Life in healthy individuals begins with a period of rapid growth and development followed by a prolonged period of maturity that slowly and progressively declines into senescence. For treatment of specific diseases, physicians strive to prescribe drugs appropriate for a patient's age and health on the premise that they will bring about favorable, reproducible responses. But young children and elderly persons differ in many ways from mature adults in their middle years, including their capacity to handle and respond to intrinsic and extrinsic stimuli. Aging dominates both the structure and function of cells and organs over a much lengthier period of life than processes involved in growing and development, but knowledge of the mechanisms associated with aging is still very limited and generally less well understood than those that regulate growth and functional advancement.
Nathan Shock, a pioneer of the physiology of aging, observed early that not all physiological functions change with age (e.g., blood volume, blood glucose, acid-base balance), but that many organ systems exhibit extremely wide age-related individual functional differences. He provided evidence that some age-related changes in physiological functions can be ascribed to loss of cells or functional tissue, while certain other cellular functions truly do change with age (e.g., renal plasma flow, tubular secretion, cardiac output, peripheral arterial resistance).1 But representative biomarkers of aging that would allow a generalized definition of physiological age in humans have been difficult to identify, and no unifying explanation of the biology of aging that is applicable to cells and organ systems as well as to intact individuals has been proposed.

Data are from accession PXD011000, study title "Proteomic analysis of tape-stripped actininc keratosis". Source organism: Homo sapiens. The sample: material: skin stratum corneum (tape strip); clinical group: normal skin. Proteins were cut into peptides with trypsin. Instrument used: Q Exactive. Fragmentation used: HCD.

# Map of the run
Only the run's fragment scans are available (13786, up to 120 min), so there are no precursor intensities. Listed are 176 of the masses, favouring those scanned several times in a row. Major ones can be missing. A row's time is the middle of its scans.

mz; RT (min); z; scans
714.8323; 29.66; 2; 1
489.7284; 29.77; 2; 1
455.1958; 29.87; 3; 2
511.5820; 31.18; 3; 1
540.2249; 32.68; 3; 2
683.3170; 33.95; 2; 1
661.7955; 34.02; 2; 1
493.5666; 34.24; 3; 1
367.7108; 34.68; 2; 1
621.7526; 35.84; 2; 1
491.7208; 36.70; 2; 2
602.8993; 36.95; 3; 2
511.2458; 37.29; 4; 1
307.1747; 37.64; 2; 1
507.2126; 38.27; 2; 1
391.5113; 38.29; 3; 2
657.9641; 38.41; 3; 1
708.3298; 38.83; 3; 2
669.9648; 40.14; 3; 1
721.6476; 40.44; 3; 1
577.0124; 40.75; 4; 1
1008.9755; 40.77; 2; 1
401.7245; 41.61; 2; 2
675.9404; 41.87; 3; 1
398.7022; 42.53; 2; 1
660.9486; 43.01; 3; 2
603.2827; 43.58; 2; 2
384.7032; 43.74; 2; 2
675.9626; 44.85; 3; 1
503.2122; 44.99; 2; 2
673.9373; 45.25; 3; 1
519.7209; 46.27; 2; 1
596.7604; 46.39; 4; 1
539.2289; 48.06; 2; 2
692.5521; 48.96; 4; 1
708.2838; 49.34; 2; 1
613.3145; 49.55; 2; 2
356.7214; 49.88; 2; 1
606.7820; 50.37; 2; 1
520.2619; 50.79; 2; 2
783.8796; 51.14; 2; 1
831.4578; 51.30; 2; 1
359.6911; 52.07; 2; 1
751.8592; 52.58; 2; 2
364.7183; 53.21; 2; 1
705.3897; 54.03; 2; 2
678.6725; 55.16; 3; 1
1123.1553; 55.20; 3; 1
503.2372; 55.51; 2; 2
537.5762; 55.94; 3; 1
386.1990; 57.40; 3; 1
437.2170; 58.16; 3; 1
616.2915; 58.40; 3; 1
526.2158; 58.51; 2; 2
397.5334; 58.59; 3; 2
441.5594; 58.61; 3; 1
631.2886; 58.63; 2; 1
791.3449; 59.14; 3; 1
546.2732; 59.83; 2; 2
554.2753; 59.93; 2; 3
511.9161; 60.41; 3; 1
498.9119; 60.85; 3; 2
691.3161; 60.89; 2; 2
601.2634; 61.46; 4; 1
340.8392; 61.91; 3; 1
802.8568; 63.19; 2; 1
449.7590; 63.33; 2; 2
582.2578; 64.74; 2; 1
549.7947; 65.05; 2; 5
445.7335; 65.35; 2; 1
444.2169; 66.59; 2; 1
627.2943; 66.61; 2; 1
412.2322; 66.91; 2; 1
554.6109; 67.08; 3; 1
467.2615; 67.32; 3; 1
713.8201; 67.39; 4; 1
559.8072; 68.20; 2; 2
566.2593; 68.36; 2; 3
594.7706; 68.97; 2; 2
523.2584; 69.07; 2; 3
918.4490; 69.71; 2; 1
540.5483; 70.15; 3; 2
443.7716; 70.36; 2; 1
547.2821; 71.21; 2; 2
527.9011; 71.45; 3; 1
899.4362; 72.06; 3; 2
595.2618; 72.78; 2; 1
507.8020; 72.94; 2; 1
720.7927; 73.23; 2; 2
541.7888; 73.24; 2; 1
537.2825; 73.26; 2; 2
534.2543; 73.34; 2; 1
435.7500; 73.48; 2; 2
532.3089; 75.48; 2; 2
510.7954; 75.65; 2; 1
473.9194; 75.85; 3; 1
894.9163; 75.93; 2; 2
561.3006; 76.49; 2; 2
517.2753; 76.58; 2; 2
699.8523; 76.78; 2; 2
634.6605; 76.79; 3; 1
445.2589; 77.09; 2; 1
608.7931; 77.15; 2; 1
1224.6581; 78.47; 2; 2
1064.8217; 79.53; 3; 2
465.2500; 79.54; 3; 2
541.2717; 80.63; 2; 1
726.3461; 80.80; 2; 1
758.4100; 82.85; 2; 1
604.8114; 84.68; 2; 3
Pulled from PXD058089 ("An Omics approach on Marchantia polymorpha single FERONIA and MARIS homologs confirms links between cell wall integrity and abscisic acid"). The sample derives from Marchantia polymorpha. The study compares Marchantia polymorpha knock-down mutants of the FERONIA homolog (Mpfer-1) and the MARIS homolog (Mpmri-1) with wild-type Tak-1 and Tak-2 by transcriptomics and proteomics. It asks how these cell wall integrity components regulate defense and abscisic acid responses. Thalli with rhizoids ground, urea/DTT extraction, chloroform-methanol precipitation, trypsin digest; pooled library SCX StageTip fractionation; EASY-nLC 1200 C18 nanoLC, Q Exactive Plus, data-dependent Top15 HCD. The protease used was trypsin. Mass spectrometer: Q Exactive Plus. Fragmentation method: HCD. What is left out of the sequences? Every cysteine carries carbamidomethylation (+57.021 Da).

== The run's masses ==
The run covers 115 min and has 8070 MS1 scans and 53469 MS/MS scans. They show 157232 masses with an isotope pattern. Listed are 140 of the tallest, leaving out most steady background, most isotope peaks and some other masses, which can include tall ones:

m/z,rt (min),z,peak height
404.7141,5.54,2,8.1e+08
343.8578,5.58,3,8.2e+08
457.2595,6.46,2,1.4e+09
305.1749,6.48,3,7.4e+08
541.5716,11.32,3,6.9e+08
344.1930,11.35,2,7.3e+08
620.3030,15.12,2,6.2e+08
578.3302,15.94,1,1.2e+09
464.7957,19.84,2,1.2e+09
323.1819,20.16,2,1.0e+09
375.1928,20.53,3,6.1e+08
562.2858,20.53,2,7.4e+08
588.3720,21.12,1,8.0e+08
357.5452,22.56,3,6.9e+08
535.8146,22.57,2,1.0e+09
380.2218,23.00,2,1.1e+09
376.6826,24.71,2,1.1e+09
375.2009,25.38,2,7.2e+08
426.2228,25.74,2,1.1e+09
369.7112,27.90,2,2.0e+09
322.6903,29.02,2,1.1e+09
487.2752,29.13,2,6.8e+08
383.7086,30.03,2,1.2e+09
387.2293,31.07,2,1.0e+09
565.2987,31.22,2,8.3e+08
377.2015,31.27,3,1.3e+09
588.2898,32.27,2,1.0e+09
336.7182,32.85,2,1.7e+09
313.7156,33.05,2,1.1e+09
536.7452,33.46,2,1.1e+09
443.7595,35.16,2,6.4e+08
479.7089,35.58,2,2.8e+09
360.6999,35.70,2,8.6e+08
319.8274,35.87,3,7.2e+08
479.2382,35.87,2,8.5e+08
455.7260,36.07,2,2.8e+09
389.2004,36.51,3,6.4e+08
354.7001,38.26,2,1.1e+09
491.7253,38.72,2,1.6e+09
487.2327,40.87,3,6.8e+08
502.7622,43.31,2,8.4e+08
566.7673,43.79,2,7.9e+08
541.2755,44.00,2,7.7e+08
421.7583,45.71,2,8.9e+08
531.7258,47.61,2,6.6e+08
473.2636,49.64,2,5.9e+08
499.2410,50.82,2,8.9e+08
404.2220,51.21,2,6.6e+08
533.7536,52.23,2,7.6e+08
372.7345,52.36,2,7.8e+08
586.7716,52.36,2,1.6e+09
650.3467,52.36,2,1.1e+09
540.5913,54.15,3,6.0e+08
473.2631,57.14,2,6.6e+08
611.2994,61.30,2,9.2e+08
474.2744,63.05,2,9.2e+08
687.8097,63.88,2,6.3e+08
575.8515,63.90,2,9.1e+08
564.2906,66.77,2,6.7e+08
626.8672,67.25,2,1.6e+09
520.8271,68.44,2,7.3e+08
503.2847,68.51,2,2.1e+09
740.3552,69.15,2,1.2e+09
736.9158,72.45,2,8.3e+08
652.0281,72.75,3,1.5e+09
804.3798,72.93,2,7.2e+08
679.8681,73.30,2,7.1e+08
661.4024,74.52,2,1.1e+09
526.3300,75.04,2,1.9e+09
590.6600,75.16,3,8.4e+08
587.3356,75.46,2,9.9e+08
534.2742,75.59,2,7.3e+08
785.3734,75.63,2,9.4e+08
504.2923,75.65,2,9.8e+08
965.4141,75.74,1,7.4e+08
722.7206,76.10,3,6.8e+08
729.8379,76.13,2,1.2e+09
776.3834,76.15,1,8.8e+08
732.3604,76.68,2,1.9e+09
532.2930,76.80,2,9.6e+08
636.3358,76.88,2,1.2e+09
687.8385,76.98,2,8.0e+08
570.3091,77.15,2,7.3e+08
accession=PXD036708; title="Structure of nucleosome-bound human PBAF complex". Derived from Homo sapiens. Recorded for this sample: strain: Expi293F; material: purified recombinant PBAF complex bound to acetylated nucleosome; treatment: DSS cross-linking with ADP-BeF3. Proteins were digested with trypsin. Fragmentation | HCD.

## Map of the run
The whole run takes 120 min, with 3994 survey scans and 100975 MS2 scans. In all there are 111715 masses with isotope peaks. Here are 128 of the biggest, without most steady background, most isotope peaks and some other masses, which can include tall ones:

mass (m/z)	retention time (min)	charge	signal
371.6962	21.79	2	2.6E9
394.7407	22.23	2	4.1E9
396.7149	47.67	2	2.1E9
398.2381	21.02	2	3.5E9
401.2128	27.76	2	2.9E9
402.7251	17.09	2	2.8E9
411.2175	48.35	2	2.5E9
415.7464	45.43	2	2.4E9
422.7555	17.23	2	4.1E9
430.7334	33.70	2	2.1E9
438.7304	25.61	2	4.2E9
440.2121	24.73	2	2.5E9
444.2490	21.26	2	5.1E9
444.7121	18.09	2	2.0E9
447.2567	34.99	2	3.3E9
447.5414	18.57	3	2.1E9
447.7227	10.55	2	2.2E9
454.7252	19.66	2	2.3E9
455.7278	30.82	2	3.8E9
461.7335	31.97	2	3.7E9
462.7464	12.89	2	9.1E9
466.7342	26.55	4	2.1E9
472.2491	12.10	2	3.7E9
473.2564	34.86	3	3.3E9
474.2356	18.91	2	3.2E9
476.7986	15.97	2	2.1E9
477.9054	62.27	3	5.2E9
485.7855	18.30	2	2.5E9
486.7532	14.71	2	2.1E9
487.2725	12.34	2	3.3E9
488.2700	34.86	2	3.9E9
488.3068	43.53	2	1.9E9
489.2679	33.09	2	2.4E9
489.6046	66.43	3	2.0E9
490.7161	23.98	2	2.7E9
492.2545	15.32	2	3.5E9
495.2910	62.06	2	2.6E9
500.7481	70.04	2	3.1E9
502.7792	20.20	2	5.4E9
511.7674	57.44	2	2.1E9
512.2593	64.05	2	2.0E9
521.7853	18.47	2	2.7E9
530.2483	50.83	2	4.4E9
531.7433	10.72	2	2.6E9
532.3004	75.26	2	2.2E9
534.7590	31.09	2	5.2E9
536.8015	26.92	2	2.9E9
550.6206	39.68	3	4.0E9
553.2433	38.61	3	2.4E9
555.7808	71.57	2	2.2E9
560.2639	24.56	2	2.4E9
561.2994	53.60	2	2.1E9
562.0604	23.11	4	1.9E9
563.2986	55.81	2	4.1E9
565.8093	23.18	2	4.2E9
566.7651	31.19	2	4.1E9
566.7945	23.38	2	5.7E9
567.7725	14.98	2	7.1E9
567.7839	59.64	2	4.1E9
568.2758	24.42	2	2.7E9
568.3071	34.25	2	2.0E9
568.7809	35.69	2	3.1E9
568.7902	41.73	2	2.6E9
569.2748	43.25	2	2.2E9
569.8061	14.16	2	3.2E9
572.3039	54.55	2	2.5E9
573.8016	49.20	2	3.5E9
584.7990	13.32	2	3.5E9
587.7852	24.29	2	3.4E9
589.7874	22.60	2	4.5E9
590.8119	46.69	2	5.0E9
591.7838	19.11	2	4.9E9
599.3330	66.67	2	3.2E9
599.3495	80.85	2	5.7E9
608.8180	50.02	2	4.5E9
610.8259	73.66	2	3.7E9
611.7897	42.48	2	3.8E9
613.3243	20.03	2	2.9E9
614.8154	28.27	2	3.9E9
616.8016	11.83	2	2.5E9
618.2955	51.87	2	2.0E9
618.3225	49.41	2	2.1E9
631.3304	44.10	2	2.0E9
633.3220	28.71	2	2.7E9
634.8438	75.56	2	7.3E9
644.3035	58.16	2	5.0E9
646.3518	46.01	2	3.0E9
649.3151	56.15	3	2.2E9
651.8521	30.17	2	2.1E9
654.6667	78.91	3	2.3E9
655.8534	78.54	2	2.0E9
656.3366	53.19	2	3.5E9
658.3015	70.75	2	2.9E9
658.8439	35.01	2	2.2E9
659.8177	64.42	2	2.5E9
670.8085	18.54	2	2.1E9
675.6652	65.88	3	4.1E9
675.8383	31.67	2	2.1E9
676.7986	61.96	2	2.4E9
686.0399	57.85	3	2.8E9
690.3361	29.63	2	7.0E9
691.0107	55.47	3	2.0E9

Technological advances that were introduced during the 1960s and 1970s have led to a better definition of ontogenic changes in organ and enzyme functions at the extremes of life. ''Developmental pharmacology,'' the part of pediatric pharmacology that deals with age-related differences in drug response in neonates and children, underwent appreciable modification and amplification during that pe-riod.2-5 At the same time, increases in elderly populations within developed countries directed attention to the biology of aging and stimulated interest in drug sensitivity in the elderly and the clinical aspects of therapeutic drug handling where ignorance was so marked.6-11 Recently, a number of modern, noninvasive techniques have provided new approaches to investigate morphological and functional changes in the elderly.
If adult values in the middle years of life are taken as standards of reference, physiological variations at life's extremes, especially during infancy and childhood, are much greater than during the middle years, and provision of safe and effective pharmacotherapy must take account of the magnitude and timing of such variations in addition to genetic variation. This chapter attempts to describe the sources and most consistent patterns of constitutional variations observed in development and aging.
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